Why I Translated to Dutch and How It Worked Out

July 22nd, 2008 Amir Posted in Case studies | No Comments »

Holland, with it’s 16.5 million people population is by far not the largest country in Europe. Still, translating to Dutch has been one of my best investments recently.

My program, Passport Photo is used to print pictures for passports. Instead of paying a ridiculously high fee for printing them in special passport booths, people can print them at home, or at a shop – like ordinary photos.

Before the Dutch translation, Passport Photo was already translated to German, Spanish, French, Portuguese. These languages cover most of the people living in the Western Hemisphere, including:

So, how comes I decided to pick Dutch, as the next European language to translate to?


A photography enthusiast from Holland took interest in Passport Photo. He placed an article describing the program on his website. It was all in Dutch. When this started, I received some daily Dutch visitors. Even though many of them speak English, conversion rate wasn’t very high. I guess, if you visit a website in your own language, and it sends you to a different site in another language, you might be turned off a bit.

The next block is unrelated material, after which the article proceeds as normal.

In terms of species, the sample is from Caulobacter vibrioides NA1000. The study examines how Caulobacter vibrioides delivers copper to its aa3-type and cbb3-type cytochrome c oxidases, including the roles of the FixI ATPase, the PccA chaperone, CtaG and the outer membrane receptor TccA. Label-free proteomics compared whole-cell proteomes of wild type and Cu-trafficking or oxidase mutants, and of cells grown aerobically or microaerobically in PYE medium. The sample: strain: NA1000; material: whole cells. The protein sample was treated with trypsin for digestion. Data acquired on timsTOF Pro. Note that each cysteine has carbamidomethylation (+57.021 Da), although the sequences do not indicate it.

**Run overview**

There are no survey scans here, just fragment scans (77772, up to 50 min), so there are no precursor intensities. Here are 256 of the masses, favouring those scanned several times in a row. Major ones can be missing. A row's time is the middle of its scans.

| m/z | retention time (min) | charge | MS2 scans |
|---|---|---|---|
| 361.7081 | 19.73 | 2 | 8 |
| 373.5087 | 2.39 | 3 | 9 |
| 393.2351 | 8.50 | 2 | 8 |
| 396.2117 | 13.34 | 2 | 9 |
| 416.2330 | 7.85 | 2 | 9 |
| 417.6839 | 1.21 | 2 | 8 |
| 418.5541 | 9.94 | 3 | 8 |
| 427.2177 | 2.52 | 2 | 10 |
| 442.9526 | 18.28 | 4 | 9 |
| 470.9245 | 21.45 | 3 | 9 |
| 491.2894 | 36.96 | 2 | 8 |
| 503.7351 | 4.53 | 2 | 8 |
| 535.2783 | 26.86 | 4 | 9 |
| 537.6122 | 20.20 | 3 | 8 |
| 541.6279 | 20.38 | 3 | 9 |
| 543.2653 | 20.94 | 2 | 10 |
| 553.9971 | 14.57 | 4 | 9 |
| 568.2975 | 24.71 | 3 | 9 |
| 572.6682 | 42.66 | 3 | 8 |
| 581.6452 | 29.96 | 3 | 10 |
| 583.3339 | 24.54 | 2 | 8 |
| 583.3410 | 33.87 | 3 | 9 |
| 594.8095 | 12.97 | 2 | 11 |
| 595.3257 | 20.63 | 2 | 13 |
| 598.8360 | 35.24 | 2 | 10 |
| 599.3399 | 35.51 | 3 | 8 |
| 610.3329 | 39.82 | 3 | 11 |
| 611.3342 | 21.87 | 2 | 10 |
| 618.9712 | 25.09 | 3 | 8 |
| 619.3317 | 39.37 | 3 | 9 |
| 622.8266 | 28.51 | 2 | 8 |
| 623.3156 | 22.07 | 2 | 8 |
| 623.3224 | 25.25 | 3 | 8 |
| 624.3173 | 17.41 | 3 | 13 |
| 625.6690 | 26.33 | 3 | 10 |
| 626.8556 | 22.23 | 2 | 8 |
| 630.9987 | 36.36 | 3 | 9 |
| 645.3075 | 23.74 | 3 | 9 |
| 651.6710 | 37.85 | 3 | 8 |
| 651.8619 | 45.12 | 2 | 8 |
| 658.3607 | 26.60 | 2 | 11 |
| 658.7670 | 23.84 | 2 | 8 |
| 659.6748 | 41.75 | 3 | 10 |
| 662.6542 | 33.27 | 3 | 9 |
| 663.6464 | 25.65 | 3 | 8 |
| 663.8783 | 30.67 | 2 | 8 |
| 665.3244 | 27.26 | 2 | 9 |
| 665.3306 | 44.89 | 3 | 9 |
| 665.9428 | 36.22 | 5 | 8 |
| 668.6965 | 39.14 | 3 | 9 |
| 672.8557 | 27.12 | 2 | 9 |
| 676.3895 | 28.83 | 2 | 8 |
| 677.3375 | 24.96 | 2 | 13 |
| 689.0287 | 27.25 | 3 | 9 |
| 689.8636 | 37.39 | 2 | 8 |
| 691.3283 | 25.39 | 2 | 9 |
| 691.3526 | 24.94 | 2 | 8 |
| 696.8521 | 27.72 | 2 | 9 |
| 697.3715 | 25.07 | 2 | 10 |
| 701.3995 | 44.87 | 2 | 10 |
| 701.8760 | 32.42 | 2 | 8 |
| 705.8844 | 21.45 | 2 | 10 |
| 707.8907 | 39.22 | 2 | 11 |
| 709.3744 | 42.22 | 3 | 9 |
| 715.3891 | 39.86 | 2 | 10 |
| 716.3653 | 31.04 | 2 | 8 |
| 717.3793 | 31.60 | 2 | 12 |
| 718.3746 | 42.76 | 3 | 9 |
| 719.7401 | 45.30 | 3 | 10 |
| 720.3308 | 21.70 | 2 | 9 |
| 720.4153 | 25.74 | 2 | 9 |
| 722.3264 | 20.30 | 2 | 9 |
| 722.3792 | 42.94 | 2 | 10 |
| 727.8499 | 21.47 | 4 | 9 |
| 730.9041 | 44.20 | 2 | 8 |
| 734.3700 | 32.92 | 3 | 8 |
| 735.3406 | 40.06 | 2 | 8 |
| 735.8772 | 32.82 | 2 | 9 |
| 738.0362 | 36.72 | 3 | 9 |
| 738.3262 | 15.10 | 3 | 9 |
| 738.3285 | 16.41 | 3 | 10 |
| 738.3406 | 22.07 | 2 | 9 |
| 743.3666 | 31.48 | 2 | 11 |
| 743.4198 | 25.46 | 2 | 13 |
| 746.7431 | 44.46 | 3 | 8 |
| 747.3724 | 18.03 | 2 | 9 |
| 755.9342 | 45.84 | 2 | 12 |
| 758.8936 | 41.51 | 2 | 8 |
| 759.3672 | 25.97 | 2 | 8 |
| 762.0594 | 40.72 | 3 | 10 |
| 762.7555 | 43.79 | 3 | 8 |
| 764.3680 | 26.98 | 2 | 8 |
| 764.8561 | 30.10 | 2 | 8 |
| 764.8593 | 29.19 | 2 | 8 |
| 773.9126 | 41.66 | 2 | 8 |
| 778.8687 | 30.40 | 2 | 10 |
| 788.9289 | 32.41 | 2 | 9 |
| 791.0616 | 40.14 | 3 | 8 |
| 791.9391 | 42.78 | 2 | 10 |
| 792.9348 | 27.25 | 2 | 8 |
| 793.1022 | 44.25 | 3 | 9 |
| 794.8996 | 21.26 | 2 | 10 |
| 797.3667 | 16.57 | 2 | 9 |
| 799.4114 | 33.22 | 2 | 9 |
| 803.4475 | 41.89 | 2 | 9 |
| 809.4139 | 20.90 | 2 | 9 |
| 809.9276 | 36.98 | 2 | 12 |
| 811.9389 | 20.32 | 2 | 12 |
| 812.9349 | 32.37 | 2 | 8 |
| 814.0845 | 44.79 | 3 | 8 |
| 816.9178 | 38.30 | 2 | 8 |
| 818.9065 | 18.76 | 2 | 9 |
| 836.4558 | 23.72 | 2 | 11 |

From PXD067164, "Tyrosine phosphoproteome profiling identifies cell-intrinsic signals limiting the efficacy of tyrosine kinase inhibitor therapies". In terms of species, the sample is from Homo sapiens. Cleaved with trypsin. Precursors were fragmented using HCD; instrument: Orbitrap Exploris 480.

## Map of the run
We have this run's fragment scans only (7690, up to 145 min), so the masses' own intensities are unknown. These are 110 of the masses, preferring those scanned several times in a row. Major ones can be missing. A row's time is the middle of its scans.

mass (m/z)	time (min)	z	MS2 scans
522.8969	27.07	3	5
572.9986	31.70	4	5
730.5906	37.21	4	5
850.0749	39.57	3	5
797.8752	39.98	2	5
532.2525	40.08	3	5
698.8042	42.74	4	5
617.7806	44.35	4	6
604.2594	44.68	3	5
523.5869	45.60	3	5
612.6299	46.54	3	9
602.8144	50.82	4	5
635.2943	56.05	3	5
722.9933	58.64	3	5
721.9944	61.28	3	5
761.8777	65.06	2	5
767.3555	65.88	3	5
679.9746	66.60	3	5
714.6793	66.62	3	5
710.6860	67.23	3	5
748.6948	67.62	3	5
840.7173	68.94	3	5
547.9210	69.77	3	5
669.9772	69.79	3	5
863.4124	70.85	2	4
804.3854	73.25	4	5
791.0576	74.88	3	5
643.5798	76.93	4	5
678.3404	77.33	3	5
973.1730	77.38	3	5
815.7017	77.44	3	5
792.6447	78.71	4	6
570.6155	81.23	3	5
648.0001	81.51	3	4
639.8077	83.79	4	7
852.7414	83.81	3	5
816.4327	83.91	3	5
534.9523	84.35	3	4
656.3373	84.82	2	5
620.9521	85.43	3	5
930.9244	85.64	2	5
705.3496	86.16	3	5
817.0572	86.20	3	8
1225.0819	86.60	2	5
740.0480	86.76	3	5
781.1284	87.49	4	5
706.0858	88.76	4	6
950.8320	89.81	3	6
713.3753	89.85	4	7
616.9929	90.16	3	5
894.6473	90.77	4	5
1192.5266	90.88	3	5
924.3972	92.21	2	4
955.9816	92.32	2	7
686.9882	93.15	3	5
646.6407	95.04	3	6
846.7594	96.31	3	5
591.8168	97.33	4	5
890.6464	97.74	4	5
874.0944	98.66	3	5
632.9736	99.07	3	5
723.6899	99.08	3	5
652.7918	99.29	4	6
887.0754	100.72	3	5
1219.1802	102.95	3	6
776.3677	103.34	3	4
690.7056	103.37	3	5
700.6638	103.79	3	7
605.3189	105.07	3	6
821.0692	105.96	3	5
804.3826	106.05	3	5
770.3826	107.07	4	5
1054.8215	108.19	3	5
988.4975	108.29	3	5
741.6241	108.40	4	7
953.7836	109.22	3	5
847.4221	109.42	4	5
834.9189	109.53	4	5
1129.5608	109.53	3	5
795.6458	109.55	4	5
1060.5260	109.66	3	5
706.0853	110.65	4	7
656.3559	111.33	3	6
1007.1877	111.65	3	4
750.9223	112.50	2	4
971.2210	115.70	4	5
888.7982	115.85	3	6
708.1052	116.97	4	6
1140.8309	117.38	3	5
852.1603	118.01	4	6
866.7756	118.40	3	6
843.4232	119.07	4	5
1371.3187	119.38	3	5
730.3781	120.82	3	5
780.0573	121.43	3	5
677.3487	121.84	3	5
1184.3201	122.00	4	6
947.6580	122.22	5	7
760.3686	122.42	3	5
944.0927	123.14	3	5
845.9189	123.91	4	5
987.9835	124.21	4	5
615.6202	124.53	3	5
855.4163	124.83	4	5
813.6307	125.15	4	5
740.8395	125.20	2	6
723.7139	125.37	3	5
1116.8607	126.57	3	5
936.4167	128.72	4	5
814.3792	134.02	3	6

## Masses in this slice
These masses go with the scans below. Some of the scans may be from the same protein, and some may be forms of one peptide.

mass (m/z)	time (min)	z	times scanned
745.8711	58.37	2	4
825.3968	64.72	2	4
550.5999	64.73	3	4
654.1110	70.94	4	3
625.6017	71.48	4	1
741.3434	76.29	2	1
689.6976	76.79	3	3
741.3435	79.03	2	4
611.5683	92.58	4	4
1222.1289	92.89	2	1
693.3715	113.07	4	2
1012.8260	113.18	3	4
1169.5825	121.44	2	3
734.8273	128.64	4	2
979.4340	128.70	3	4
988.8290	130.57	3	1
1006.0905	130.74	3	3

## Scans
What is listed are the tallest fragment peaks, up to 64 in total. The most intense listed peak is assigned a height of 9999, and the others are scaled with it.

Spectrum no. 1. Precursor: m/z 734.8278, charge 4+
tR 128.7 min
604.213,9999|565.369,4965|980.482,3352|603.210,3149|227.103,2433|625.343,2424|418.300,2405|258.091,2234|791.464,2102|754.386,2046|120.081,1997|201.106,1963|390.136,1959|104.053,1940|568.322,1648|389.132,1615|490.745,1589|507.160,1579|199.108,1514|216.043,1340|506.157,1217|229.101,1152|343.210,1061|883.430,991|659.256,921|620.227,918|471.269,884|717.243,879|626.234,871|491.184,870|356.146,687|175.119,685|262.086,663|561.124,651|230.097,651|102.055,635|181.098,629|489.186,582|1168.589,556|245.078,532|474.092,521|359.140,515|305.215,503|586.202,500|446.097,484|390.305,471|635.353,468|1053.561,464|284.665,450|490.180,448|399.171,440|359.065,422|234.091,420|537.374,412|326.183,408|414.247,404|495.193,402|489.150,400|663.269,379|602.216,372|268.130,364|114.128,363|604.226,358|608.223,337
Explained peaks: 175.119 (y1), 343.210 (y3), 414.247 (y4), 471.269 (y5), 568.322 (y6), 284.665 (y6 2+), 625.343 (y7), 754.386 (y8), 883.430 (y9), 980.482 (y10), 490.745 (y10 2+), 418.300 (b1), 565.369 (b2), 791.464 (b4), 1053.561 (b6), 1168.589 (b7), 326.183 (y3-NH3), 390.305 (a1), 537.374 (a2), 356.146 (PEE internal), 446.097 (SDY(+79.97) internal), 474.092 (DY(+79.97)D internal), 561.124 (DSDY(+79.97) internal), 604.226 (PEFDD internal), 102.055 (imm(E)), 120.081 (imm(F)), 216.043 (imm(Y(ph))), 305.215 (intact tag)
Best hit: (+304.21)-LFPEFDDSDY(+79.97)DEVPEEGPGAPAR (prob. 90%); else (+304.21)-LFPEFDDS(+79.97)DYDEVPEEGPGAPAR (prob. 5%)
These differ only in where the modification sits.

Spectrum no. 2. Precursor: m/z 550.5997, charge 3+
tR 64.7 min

As soon as I added the Dutch translation for Passport Photo, I started getting sales. Now, a few months after, this page also receives hits from people looking for passport photos in Dutch (paspoortfoto). Overall, my Dutch sales are almost as high as the German sales, making it the #3 selling language for me.

It’s possible that some of these Dutch sales would have been in English if I didn’t have the Dutch translation. However, after adding the translation, I’m getting a much higher number of sales from Holland and a higher total number of sales.

My conclusion

Of course, getting incoming links and product recommendation is extremely important for any web business. For me, getting the incoming link in a foreign language was reason enough to provide full localization to this language.

Every customer is important. See how much good one single happy user, who happens to run a popular Dutch photography website has done.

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